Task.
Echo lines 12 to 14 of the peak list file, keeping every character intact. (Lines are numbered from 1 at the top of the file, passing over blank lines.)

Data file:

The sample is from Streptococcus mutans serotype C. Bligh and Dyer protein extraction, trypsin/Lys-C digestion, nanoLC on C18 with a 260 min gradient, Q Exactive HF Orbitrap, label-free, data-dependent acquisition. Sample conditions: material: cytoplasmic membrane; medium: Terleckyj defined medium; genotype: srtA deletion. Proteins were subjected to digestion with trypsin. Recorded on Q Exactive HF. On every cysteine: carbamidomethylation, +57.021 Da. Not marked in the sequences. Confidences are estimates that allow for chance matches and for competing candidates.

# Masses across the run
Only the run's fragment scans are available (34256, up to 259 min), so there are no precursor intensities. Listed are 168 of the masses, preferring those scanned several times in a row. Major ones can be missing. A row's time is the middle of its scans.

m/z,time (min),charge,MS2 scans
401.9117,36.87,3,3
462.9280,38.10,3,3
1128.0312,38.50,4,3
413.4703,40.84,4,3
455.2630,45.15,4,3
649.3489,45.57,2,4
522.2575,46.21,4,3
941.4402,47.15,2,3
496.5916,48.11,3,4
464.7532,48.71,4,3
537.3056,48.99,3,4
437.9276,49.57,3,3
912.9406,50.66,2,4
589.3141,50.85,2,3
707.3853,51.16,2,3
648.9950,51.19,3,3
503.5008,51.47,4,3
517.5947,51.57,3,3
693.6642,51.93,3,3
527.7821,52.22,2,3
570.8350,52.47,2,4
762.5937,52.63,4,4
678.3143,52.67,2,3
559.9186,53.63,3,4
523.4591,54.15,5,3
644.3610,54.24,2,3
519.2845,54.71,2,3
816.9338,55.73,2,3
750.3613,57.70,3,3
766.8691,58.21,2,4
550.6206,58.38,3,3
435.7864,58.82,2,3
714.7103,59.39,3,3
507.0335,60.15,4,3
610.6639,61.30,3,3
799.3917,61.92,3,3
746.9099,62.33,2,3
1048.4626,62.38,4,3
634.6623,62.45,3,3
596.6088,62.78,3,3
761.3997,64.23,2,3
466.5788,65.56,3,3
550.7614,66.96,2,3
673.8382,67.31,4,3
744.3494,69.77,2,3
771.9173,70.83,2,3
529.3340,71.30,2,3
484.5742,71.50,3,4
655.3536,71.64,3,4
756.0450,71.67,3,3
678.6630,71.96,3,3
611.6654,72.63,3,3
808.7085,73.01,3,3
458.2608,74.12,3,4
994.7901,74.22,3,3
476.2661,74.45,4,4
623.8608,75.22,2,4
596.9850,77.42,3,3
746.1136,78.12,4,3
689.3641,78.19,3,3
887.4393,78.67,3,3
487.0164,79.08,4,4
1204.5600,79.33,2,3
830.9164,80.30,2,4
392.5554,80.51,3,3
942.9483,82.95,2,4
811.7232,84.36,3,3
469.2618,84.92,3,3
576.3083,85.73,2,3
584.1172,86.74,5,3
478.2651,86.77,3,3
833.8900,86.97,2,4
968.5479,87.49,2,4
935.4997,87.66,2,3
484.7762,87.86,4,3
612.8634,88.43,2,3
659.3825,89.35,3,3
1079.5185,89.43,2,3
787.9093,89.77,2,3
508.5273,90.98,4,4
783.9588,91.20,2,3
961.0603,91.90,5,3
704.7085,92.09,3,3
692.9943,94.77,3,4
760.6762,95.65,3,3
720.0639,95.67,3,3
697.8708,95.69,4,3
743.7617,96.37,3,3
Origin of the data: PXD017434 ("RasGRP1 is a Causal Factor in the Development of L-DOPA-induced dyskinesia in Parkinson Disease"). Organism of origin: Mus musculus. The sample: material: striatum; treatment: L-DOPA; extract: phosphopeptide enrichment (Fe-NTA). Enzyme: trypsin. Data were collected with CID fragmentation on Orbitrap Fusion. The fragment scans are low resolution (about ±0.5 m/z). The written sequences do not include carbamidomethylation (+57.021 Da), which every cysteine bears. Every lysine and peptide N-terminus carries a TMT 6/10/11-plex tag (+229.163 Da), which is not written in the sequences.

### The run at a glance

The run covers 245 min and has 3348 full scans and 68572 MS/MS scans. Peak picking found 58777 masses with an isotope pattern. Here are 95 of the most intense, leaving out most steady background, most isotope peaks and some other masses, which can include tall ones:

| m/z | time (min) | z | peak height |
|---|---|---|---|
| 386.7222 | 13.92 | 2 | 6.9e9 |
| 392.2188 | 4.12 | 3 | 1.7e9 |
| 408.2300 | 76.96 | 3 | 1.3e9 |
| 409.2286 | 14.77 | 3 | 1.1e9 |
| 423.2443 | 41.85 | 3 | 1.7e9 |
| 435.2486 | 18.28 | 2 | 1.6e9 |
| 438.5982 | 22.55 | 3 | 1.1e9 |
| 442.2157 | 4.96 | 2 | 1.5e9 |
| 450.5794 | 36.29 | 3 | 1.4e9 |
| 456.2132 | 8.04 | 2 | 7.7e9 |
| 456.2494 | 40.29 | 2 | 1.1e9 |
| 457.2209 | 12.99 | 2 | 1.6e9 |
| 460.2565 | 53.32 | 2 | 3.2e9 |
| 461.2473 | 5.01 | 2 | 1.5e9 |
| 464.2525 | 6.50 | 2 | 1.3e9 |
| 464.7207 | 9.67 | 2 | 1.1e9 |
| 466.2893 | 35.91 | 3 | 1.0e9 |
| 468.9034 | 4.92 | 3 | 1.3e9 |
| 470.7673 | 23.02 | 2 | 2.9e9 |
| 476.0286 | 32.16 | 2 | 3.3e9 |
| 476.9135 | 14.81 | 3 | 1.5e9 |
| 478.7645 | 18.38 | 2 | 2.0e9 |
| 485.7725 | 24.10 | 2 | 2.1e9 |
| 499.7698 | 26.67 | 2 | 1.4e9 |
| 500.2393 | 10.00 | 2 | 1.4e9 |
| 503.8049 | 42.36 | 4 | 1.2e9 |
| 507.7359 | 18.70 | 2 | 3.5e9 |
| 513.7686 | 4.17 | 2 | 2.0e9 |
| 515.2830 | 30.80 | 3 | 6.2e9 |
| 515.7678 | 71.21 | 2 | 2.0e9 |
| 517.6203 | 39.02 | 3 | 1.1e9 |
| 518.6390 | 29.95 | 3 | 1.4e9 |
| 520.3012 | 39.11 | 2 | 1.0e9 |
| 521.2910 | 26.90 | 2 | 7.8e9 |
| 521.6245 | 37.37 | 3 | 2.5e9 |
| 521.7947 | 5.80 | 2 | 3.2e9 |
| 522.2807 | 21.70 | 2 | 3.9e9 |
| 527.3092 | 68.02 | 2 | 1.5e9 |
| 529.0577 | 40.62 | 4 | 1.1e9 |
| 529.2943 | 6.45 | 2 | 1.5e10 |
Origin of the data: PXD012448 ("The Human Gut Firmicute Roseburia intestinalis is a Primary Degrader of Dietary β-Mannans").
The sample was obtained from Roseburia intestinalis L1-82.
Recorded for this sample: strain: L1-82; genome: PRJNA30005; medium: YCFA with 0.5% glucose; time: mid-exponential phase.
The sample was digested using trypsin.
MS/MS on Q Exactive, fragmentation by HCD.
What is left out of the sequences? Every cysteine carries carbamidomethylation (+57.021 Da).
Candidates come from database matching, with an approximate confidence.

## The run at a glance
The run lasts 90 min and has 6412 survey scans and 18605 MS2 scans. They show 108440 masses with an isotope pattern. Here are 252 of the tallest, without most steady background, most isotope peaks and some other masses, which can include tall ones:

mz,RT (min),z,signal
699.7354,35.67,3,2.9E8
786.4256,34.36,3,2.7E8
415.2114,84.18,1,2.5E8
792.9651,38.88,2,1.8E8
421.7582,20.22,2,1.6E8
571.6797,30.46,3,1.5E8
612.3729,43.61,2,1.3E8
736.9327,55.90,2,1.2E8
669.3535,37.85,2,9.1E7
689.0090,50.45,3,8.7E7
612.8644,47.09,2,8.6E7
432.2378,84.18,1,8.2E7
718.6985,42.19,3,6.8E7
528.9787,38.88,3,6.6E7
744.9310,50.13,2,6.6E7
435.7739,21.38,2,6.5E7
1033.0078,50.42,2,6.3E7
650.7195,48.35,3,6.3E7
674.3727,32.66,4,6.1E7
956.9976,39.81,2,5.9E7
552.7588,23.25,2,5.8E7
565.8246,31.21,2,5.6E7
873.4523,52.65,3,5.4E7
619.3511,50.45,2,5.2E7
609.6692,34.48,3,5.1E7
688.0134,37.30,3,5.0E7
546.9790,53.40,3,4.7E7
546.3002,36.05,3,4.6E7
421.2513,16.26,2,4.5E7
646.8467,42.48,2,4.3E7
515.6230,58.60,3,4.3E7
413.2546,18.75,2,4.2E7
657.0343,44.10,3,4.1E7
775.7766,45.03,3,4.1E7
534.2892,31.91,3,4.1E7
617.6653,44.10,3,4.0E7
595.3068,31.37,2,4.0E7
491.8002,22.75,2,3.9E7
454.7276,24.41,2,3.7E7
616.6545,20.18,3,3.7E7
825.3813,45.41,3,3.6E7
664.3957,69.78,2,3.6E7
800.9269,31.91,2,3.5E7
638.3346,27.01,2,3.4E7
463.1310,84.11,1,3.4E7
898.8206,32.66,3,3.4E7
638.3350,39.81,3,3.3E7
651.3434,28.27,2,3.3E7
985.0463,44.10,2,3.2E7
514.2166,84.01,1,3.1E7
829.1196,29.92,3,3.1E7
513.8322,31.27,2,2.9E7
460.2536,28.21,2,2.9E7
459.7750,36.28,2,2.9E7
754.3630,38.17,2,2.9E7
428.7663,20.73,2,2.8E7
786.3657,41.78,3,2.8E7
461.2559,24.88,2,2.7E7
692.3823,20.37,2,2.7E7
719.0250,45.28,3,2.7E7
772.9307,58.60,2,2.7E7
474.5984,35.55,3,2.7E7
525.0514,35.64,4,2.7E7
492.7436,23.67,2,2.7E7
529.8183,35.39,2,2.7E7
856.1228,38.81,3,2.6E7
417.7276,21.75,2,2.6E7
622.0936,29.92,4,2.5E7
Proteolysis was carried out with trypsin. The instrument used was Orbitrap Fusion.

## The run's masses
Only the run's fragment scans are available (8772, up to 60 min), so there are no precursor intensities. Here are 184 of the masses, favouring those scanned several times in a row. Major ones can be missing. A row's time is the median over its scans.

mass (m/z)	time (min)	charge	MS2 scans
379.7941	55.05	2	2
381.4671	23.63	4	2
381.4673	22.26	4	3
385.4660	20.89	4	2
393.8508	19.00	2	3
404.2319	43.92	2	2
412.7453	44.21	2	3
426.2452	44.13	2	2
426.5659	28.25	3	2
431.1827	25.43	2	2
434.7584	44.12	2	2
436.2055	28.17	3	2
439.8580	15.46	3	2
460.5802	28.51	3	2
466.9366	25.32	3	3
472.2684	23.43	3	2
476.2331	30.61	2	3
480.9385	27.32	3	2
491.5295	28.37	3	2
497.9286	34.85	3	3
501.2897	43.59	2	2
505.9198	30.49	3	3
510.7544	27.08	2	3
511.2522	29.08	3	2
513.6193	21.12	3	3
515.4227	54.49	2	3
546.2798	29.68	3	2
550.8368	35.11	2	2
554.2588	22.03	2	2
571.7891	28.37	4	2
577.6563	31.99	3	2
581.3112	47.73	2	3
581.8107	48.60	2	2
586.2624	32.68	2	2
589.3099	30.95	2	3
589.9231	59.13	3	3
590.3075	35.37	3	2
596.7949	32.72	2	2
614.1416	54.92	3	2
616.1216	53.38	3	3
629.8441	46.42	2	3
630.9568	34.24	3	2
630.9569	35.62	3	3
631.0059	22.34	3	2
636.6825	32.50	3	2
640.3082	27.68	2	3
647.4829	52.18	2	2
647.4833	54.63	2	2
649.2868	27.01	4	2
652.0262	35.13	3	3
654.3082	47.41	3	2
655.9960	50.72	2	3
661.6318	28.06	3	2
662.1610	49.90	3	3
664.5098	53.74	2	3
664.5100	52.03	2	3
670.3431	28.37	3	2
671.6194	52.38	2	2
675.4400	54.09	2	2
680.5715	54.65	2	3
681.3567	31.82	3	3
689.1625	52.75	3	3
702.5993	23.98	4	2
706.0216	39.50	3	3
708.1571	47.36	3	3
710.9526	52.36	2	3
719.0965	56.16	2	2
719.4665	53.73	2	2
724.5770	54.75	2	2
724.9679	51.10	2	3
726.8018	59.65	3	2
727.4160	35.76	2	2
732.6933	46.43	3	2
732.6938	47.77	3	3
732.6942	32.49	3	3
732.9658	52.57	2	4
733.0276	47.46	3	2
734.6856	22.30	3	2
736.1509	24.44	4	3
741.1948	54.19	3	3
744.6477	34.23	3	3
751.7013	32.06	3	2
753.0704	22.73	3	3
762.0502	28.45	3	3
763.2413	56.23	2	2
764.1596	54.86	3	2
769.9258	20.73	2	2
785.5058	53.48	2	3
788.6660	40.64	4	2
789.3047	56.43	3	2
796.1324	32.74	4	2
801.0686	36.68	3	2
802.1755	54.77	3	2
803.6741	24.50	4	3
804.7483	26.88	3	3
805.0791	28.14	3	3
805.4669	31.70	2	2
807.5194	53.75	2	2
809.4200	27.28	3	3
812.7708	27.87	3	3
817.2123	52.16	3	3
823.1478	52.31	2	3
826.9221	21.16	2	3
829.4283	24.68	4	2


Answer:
941.4402,47.15,2,3
496.5916,48.11,3,4
464.7532,48.71,4,3